Regionalism and Global Diversity
Local vs. Global _ Aldo Vanini
The overwhelming force of economic and cultural globalization, as the unified model for every contemporary action, produces the disturbing idea that “global” is contemporary and modern, and that “local” is ancient.
The increasing influence of the market on decisions, use of resources and, ultimately, cultural choices, also now commoditized, makes decision makers at every level maintain a conformist attitude that flattens and deadens results. The local community perceives the objects most representative of this formalistic global movement as alien presences, at best useful as landmarks or visitors and tourist attractions.
On the other hand, the reaction to a planetary homologation that ignores roots and references to local cultures and traditions, is likely to lead to a vision, at best conservative, at worst pleased with nostalgic and vernacular quotations. Both scenarios cost us the richness and complexity contained in the answers that architecture could provide in every time for specific climatic and geographical conditions, even developing peculiar building techniques related to the local context.
The contrast between modernity, conceived as adherence to an international repertoire, and local culture of space and building, is a false and ill-posed problem. Regional architectural traditions, only apparently static, are, in any event, the result of an ongoing historical evolution and, for this reason, can and must create their own expression of contemporaneity.
The attention to an architecture generated by local experience, or at least from the confrontation between external experiences and genius loci, is also crucial to overcome the poverty of typological imagination that afflicts the spectacular monuments of global architecture.
New regional approaches to architecture are not nostalgic archeology of folk traditions, but contemporary spatial and anthropological conceptions closely related to the extraordinary richness of local cultures.
Just as the respect of biodiversity ensures the survival and stability of the natural environment, respect for cultural diversity guarantees the survival of an evolutionary architectural thought.
Dwelling in Memory: between rehabilitation and reuse
Dwelling in Memory: between rehabilitation and reuse _ Angelos Psilopoulos
Occupying redundant spaces has long been an option for dwelling. Vernacular architecture teaches us that even the simplest shelters co-exist with if not feed upon– pre-existing structures either natural or man-made. In many cases the juxtaposition between structures of different background or functional requirements can create an interesting mix; not necessarily an articulated division between old and new, but not nearly a consistent evolution of a given form. These structures may emerge out of simple necessity, such as building upon a pre-existing wall in order to save materials. But in an age with a superfluous potential for building, it seems they stem out of the simple aesthetic appreciation for qualities such as memory, time, narrative or fantasy.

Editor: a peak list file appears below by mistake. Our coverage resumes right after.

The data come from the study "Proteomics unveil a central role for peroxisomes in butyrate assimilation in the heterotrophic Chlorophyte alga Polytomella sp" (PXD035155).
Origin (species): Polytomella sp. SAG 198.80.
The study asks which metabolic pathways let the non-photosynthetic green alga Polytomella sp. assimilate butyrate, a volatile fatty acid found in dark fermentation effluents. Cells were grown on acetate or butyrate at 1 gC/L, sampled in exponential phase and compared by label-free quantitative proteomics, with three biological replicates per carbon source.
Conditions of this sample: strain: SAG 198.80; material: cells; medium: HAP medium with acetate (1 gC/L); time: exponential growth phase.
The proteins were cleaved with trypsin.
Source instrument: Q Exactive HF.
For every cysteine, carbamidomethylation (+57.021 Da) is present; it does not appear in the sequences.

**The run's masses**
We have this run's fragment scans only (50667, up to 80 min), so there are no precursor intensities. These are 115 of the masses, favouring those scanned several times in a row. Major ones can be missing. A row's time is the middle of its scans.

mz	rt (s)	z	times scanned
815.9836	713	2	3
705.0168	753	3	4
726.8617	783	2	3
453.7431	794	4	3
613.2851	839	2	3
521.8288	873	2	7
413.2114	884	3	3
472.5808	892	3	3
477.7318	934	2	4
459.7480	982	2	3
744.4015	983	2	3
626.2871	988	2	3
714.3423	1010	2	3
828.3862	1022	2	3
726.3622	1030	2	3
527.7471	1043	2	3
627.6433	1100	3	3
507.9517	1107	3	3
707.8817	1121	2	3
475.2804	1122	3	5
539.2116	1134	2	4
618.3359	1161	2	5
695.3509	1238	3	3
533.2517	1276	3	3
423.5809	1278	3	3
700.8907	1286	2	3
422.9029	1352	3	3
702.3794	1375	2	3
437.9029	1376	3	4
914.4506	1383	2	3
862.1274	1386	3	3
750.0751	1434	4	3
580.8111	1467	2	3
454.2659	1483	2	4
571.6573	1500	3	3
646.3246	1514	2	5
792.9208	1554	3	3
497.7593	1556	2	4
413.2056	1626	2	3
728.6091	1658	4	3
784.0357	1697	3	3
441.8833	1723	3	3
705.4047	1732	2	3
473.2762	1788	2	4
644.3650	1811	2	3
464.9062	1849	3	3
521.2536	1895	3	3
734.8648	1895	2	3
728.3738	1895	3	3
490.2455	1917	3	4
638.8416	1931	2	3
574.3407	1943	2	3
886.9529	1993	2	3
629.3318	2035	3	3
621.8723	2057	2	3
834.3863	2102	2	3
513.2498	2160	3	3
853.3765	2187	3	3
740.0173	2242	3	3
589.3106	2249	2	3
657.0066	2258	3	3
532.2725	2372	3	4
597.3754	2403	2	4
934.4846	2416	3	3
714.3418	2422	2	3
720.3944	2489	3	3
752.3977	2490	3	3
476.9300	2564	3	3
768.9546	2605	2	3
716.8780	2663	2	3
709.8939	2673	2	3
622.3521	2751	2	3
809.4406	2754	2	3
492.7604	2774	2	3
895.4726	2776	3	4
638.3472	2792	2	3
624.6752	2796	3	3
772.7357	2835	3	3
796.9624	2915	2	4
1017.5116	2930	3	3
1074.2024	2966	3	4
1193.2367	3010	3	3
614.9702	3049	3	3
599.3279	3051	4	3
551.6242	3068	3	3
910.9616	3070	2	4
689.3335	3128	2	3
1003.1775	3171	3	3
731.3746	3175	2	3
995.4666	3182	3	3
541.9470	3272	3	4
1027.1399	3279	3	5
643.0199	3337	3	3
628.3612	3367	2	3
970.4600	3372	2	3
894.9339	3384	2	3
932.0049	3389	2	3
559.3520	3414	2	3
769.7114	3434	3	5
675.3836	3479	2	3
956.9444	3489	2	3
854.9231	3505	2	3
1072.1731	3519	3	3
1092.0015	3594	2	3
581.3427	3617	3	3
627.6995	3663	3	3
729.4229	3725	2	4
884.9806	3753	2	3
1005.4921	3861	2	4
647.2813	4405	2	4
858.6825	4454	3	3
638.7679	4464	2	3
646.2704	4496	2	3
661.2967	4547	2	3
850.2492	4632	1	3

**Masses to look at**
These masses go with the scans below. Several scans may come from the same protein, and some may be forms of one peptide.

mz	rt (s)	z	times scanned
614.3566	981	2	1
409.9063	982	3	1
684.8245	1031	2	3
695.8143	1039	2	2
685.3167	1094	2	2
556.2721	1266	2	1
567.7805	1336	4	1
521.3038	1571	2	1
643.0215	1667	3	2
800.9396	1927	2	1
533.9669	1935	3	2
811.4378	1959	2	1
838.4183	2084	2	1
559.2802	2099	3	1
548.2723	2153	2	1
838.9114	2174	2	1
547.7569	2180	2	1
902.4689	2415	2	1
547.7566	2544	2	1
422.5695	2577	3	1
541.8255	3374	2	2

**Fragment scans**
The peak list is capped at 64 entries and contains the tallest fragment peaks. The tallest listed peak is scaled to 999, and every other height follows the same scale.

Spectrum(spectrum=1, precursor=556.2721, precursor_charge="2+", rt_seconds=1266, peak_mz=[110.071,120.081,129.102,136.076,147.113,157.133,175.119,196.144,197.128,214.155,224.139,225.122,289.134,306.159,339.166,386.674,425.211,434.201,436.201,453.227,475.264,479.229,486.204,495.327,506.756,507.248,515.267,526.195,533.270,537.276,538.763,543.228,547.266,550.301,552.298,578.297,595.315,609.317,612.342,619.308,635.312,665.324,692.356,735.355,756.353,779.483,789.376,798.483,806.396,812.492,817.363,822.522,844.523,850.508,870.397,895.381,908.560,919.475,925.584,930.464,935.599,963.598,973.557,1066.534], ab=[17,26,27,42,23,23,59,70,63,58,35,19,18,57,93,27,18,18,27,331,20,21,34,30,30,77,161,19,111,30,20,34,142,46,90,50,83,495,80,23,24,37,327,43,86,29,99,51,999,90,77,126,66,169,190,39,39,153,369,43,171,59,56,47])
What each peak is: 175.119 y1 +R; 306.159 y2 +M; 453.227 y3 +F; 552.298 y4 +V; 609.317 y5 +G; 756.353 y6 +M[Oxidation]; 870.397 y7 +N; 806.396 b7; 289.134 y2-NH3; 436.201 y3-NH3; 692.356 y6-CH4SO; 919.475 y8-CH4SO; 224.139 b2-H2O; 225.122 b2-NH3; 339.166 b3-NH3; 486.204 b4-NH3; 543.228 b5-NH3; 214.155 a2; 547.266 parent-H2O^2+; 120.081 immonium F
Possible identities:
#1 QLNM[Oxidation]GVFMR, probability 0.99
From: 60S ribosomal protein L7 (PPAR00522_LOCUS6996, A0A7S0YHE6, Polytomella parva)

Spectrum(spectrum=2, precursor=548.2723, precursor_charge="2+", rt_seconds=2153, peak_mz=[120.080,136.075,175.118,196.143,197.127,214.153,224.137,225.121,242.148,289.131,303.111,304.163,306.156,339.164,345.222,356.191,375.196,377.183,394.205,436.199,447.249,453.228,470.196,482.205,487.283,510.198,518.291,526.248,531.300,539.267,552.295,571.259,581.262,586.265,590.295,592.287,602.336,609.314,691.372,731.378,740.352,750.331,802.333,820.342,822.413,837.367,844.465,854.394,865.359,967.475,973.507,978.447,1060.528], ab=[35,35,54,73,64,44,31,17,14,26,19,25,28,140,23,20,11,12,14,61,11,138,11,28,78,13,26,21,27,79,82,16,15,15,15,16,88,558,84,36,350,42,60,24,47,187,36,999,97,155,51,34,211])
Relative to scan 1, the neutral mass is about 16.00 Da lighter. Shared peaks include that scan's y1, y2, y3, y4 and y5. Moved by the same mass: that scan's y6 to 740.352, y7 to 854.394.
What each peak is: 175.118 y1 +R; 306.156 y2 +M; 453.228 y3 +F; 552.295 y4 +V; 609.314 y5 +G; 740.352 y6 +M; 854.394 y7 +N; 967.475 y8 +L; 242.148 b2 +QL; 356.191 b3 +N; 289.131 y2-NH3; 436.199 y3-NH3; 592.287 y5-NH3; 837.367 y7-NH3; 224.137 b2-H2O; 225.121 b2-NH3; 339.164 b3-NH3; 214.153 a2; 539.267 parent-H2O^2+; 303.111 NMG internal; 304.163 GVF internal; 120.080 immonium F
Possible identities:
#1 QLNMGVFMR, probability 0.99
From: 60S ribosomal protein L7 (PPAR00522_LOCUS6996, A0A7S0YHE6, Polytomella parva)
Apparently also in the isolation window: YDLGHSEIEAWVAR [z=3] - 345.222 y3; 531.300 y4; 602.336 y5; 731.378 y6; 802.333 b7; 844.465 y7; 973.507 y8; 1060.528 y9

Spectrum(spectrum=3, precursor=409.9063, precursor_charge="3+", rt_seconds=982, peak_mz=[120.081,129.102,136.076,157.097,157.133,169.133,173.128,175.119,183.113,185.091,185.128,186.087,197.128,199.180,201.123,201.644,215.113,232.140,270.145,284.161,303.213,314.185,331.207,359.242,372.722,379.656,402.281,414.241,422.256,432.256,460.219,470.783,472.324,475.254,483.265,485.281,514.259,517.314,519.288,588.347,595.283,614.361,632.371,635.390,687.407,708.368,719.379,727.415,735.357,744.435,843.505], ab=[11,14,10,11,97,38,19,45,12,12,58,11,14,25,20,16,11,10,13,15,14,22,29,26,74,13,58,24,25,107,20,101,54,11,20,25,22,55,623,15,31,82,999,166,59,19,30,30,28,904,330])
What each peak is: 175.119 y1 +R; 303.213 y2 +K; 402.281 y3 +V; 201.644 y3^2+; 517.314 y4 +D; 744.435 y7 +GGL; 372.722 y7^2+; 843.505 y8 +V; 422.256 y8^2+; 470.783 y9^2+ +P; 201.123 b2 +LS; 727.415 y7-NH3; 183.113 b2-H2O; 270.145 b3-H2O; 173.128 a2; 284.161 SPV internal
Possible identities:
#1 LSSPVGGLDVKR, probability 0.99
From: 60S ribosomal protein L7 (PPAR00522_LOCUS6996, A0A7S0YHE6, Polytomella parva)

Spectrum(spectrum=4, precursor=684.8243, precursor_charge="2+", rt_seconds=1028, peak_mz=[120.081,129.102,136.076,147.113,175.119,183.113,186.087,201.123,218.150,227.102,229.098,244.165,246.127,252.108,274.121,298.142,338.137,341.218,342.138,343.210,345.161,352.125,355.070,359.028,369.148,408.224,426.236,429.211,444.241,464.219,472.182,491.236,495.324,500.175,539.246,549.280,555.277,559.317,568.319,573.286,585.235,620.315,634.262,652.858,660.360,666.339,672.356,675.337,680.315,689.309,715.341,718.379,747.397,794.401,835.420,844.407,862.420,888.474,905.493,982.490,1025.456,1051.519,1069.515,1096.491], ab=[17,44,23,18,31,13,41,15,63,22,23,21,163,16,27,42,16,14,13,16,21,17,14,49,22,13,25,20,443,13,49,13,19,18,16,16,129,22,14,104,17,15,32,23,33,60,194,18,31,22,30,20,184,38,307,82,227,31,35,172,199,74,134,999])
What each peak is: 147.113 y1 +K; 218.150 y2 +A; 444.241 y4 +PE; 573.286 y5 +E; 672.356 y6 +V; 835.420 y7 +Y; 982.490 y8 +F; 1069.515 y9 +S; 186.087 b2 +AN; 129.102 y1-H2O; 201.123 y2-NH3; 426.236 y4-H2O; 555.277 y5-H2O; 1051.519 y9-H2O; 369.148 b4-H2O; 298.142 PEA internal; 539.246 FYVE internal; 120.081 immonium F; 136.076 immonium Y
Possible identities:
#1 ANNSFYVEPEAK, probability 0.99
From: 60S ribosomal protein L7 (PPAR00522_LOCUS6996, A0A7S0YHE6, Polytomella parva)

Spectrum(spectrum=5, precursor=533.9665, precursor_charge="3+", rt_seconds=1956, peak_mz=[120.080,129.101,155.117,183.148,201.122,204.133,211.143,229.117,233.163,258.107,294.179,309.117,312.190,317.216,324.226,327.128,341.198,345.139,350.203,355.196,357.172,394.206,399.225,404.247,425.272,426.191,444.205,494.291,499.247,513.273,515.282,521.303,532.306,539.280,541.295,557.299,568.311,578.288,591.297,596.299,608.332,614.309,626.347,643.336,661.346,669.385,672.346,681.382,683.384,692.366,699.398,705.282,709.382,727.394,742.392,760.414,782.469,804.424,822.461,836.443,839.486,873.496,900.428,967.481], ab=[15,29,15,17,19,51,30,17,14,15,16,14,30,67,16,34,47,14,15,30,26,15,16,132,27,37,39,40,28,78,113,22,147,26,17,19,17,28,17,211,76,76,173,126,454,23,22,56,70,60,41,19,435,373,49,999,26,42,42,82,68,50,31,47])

Should we take “home” as a place beyond mere functionality to somewhere personal stories are written, our dwellings become a hybrid between the past and a yet-to-be-written future. They are, more or less, a palimpsest; histories told within histories, told upon histories, in a never ending process of constant evolution. Contrary to a singular and universal act of creation, the houses we present emerge out of an already soiled canvas, and the stories they tell are infested with patina. In this context, novelty becomes a question of adaptation: history is not exhausted in a blind academic adherence to authenticity, and ‘contemporary living’ becomes a statement that embraces the allure of the past.
Thus our habitat becomes living in-between. It almost feels as if we enter a warped reality where glimpses of our progress seek out the essences of the past, and time stands suspended between technique, technology and the imagination. Obviously this type of intervention is required to follow a certain set of requirements, rules and preoccupations ranging from legislation to academic inquiry. Yet, it strangely feels as if the primary rule of these buildings’ transformative process pre-exists within their own condition, as if they incubate the terms of their own regeneration. To name it architecture, it requires a gloriously modest act of creation; to inhabit it, we establish – more than a new ecology – a new habitus, a new way of living.